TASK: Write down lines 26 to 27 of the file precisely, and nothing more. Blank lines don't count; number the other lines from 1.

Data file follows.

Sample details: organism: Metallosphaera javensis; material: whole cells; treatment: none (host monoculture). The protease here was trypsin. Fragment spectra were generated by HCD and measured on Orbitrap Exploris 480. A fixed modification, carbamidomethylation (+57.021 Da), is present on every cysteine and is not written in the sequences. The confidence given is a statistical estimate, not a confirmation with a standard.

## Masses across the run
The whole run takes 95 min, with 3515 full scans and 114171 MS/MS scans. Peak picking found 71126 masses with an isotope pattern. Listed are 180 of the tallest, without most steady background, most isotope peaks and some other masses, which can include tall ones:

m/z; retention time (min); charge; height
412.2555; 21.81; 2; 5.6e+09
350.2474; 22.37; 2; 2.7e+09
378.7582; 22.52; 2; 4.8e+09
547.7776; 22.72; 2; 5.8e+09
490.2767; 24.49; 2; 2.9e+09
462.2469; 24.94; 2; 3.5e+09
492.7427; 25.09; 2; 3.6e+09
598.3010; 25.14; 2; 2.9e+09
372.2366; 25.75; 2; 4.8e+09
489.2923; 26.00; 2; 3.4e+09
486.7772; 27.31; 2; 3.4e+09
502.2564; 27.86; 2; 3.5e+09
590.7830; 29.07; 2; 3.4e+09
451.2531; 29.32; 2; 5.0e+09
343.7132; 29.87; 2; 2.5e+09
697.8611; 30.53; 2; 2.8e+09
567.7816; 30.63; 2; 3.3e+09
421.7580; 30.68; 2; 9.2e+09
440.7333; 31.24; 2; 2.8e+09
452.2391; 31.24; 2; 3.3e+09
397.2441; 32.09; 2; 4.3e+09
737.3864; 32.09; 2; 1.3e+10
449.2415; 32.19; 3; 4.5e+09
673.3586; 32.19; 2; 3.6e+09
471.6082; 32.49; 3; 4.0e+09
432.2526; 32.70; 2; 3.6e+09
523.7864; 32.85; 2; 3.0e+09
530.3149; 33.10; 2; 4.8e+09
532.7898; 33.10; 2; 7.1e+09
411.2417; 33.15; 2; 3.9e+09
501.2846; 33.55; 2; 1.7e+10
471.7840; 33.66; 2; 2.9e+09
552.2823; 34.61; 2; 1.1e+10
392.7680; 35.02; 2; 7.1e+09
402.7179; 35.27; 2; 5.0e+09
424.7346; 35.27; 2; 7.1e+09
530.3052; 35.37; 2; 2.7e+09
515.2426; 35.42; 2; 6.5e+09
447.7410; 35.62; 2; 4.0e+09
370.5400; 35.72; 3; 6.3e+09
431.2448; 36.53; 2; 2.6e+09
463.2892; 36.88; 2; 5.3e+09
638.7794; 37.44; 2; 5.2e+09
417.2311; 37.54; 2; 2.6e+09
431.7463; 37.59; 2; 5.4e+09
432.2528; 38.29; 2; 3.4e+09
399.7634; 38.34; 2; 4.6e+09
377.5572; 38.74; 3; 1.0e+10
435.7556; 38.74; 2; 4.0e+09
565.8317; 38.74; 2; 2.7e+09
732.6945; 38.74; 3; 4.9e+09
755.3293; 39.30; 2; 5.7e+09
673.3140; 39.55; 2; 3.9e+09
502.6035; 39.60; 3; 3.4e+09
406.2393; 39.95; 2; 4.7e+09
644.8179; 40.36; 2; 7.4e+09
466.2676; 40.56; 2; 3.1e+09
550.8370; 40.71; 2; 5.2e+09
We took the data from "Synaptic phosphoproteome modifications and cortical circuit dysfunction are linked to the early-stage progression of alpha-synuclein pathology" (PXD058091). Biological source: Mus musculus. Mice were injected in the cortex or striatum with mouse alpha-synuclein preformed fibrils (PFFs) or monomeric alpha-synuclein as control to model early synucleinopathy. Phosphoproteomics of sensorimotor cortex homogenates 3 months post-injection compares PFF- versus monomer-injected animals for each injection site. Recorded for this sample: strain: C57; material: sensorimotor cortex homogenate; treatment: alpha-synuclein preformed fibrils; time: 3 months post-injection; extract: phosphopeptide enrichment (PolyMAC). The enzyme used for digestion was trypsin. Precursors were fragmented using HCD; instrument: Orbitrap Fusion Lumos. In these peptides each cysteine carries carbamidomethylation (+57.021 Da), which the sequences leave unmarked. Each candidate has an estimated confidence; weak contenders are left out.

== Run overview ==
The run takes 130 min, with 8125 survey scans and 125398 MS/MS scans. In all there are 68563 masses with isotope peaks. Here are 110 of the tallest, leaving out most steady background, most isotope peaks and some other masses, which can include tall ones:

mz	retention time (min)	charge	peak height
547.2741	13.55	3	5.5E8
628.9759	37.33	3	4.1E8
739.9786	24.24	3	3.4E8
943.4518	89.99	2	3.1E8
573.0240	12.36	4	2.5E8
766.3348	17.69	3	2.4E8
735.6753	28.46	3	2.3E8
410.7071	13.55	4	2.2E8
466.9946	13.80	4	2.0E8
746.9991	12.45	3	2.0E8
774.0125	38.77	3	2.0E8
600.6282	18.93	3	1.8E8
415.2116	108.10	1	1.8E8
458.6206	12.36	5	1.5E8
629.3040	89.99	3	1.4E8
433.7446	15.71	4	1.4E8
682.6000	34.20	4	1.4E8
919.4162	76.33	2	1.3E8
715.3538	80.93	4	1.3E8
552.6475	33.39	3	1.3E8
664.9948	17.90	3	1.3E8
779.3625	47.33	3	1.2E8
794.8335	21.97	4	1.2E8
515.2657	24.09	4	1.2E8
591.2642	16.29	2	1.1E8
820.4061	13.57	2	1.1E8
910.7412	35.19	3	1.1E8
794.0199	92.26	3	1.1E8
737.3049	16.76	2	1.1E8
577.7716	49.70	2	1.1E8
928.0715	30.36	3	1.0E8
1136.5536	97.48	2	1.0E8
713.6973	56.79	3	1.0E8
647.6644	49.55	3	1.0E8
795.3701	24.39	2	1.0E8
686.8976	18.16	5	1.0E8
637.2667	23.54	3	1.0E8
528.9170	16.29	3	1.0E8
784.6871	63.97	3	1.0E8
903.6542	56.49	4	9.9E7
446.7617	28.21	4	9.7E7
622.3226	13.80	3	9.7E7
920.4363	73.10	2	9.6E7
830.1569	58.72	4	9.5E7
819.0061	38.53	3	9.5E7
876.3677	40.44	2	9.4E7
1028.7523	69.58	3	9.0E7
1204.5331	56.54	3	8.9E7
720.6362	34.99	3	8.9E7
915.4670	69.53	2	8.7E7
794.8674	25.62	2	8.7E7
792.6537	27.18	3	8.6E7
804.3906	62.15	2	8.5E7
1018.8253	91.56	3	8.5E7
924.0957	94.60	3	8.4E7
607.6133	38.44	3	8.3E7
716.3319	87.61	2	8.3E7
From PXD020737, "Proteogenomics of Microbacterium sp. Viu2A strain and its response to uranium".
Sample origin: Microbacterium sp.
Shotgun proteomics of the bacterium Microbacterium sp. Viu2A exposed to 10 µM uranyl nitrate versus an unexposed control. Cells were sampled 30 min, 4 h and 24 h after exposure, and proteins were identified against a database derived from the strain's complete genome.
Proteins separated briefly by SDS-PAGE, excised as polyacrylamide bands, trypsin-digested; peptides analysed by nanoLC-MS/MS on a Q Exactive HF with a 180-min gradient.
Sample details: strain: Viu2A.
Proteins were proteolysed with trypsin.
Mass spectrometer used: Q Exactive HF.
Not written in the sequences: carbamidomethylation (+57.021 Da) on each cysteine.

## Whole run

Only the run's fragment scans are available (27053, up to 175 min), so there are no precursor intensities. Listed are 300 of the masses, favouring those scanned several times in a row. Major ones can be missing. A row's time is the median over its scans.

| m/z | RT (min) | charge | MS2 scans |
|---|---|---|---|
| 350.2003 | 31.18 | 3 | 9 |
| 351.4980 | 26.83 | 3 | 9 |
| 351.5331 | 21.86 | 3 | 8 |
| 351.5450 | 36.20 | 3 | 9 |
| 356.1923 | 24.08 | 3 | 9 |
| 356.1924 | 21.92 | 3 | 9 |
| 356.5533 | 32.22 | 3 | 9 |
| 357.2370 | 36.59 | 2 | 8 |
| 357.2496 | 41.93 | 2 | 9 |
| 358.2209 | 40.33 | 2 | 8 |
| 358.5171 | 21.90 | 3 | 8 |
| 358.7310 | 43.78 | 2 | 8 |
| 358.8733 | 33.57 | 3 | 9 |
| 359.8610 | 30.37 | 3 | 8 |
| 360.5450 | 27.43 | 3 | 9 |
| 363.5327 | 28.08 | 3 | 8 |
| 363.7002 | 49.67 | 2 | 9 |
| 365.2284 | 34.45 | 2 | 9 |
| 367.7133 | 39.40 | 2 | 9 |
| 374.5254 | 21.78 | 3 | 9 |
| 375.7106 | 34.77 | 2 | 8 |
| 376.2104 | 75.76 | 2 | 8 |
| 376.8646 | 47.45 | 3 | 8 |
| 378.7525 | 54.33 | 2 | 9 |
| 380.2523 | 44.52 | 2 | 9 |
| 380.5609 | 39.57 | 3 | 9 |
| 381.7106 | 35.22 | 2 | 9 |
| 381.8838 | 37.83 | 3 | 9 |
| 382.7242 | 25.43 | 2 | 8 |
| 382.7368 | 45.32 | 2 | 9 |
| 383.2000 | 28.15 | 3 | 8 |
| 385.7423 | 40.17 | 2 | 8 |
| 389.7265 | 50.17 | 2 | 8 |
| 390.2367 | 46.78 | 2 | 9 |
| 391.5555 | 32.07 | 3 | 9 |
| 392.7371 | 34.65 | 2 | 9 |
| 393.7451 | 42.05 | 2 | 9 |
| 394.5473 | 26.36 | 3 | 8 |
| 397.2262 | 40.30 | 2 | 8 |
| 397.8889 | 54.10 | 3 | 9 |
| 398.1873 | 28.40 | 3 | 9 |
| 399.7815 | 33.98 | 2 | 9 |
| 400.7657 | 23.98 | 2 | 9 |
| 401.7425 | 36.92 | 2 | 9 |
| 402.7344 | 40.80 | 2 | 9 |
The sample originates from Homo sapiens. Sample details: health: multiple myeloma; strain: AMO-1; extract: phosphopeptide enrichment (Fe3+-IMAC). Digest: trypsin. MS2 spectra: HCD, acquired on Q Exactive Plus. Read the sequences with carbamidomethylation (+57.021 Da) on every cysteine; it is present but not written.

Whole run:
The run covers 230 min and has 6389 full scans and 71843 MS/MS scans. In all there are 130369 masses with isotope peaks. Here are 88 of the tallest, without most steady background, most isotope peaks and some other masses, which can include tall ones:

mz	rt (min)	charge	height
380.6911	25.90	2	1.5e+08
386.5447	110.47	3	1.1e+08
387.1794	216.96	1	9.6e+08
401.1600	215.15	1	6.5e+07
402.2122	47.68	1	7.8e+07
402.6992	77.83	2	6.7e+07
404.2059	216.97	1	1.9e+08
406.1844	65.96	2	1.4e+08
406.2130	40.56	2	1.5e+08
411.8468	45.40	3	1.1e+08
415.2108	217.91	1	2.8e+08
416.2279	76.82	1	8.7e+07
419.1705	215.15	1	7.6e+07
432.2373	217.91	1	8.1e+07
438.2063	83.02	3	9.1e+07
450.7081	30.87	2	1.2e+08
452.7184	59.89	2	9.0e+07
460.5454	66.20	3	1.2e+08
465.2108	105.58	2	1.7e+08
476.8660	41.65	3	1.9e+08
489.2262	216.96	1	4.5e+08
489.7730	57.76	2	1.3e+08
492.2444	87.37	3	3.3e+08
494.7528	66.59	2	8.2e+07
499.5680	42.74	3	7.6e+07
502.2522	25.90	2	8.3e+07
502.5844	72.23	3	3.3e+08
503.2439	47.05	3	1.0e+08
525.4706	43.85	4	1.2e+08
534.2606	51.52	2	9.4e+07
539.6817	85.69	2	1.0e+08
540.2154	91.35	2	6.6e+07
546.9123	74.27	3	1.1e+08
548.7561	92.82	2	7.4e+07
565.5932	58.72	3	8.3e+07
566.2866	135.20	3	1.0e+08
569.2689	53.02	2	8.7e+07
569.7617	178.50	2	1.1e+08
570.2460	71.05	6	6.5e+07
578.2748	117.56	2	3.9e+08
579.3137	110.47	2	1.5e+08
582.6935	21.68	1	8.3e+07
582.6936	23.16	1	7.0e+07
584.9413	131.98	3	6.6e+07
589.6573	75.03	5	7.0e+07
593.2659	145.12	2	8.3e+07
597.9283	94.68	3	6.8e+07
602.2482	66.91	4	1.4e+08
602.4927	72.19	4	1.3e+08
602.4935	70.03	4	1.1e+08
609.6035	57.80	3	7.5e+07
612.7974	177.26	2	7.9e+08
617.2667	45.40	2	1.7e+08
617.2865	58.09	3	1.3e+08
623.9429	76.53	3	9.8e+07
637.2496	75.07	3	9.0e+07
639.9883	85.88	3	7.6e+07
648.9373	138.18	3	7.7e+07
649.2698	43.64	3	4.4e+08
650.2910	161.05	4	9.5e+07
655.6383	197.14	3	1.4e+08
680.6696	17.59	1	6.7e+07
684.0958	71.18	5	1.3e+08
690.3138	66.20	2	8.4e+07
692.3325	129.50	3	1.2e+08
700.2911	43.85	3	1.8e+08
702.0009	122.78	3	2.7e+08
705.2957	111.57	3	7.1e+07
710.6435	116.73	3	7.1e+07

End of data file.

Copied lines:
737.3864; 32.09; 2; 1.3e+10
449.2415; 32.19; 3; 4.5e+09